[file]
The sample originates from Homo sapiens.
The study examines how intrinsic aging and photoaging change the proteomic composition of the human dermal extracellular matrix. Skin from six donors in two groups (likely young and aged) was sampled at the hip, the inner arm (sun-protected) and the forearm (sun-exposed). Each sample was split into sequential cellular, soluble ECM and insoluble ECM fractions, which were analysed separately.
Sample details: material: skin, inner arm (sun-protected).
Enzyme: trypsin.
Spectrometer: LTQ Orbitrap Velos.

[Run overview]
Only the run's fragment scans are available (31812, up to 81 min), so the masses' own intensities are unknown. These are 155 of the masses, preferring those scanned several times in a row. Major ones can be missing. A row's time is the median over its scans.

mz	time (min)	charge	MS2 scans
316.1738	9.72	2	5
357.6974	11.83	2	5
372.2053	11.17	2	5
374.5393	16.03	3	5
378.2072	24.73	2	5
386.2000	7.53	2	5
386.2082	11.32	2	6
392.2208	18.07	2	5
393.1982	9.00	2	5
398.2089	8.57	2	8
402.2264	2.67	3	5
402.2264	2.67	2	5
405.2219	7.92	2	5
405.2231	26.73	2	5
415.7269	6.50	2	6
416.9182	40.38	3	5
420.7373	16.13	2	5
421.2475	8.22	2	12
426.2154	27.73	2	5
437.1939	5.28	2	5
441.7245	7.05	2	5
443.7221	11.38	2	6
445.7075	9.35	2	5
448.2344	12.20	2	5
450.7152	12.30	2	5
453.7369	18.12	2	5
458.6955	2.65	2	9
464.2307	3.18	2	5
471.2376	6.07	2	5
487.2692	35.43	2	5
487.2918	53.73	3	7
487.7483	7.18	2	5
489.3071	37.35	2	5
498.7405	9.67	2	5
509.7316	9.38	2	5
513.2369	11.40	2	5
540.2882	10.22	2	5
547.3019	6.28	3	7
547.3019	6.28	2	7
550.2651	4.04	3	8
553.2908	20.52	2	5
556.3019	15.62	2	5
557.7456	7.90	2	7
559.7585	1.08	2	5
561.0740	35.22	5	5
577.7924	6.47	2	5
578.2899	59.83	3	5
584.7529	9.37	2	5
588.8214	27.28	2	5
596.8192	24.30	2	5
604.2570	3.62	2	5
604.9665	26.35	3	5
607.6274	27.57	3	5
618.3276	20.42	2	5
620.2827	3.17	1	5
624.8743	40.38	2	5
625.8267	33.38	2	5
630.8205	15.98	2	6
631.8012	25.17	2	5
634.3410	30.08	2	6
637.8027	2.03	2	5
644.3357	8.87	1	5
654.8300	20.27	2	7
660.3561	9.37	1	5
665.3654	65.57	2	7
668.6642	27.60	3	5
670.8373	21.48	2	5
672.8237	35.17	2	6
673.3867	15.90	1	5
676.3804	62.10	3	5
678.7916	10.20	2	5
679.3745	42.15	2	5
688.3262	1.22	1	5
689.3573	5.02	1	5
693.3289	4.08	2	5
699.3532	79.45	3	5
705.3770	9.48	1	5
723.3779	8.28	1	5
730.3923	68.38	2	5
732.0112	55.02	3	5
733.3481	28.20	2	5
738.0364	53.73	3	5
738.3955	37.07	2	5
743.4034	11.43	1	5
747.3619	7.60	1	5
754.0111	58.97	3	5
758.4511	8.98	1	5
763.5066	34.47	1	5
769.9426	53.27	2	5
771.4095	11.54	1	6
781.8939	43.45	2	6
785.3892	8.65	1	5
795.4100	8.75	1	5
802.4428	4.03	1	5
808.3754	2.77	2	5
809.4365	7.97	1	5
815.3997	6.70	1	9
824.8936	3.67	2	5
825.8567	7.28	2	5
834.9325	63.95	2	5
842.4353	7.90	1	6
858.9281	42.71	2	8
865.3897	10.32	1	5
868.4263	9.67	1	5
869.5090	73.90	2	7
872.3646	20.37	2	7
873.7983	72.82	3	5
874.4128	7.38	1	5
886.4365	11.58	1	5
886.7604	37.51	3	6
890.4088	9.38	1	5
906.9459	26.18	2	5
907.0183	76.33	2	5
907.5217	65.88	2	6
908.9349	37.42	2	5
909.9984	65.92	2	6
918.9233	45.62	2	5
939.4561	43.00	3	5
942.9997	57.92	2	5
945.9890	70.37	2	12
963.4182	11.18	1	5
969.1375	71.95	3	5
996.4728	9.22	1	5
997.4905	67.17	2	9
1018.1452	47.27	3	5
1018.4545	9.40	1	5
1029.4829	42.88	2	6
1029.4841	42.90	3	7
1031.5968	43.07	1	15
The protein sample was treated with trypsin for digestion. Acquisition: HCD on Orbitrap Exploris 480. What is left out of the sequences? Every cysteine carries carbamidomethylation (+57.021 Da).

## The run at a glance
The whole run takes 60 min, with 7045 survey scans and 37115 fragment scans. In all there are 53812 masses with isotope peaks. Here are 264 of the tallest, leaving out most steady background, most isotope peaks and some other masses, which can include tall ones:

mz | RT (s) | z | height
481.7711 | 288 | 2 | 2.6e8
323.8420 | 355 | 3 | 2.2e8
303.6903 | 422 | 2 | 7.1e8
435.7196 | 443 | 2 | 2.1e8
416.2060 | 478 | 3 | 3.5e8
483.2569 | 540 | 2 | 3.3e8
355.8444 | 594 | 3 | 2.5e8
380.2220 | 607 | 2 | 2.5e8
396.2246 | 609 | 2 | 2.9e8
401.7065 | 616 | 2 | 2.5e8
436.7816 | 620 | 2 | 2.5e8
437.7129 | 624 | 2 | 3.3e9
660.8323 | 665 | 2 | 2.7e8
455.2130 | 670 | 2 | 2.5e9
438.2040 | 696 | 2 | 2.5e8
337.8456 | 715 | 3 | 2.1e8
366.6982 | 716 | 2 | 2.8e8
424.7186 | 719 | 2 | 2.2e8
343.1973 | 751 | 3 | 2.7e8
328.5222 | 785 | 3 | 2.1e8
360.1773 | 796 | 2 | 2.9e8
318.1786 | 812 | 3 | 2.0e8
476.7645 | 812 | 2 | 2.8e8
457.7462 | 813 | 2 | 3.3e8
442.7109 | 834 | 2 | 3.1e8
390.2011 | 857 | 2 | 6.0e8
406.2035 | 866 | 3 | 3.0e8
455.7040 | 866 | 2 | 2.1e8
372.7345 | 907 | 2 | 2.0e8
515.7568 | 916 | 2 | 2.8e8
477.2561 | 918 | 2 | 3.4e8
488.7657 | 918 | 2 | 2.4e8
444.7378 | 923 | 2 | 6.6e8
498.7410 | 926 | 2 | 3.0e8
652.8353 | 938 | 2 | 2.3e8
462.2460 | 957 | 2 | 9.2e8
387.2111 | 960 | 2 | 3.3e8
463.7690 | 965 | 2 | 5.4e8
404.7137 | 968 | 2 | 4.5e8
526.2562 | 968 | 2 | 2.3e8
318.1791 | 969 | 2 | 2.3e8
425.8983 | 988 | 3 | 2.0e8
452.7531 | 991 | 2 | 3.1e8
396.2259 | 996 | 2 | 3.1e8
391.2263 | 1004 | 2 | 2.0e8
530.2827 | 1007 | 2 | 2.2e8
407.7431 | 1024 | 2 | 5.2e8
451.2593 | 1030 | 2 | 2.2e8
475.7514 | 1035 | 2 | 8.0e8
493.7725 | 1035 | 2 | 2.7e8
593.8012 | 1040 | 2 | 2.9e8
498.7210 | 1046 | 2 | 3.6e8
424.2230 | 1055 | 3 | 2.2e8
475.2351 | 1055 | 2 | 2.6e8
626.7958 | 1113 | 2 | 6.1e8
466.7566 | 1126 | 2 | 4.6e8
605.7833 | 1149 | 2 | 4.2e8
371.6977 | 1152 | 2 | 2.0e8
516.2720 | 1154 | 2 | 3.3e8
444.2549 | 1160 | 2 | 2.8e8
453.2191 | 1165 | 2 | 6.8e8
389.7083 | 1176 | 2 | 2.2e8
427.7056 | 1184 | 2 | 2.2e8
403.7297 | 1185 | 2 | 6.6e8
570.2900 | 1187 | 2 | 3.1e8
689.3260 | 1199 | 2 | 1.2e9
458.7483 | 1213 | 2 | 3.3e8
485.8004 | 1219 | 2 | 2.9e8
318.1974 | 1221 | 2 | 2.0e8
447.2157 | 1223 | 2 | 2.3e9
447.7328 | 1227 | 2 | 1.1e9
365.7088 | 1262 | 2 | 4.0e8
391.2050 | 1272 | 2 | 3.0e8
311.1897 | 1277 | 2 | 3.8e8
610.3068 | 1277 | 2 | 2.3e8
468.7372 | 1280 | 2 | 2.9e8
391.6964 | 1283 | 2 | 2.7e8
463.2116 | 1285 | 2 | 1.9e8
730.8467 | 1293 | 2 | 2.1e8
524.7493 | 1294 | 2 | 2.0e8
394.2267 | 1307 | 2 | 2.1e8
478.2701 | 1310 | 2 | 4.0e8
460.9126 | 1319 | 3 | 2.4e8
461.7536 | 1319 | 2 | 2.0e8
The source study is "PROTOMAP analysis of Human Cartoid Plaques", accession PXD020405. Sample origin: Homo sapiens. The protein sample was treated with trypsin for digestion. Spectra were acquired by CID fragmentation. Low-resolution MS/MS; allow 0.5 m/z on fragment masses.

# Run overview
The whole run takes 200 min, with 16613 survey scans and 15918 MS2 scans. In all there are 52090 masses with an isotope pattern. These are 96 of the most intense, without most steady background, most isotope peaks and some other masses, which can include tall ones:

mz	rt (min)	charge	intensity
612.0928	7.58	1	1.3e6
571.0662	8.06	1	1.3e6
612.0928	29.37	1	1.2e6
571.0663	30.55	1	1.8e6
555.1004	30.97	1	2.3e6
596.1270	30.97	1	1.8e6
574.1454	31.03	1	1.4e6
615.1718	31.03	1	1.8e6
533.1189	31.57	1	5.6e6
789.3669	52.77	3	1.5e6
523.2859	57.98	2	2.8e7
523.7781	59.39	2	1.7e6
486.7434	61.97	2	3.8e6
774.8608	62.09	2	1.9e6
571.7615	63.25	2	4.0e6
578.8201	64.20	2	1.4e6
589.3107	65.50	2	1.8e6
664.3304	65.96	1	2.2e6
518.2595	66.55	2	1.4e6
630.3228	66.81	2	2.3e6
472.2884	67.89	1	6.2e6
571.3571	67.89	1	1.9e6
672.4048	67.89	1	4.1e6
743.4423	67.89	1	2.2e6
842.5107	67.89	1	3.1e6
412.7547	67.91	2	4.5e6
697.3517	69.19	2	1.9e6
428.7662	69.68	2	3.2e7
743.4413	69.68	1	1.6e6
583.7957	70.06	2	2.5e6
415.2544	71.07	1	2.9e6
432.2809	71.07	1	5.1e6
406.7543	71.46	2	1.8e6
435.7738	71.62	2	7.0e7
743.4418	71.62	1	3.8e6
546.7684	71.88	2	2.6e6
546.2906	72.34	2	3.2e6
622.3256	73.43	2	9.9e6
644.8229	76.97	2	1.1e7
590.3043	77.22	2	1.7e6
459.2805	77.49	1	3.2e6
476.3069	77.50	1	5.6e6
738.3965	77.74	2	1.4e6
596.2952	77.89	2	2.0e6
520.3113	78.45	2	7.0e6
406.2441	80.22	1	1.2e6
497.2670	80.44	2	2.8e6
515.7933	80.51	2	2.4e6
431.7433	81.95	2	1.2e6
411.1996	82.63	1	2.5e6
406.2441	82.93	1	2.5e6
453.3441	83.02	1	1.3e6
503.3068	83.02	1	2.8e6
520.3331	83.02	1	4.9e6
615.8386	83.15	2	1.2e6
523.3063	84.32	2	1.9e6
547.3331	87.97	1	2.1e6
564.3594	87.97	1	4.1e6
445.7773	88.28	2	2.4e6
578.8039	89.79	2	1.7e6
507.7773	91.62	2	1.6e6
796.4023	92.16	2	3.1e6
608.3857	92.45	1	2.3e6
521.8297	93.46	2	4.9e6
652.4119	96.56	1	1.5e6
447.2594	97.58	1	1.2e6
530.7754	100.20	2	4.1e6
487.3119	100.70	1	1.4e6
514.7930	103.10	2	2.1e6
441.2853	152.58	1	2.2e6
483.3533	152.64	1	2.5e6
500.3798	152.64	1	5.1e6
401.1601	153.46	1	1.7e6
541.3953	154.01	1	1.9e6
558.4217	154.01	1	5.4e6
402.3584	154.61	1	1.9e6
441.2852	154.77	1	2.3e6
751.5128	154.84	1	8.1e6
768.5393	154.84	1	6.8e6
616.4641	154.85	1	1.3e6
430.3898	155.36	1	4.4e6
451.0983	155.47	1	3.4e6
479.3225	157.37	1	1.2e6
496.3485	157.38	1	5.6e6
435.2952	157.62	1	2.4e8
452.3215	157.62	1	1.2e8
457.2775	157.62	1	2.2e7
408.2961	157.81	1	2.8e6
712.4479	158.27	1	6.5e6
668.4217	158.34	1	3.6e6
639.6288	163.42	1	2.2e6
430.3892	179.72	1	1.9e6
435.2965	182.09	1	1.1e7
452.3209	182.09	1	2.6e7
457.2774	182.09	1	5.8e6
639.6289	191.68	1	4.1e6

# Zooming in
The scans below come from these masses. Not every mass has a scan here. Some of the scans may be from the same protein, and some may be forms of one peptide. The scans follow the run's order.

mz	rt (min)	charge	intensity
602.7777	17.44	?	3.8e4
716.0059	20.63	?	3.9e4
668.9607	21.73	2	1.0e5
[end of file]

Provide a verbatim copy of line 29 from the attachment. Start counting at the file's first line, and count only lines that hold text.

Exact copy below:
441.7245	7.05	2	5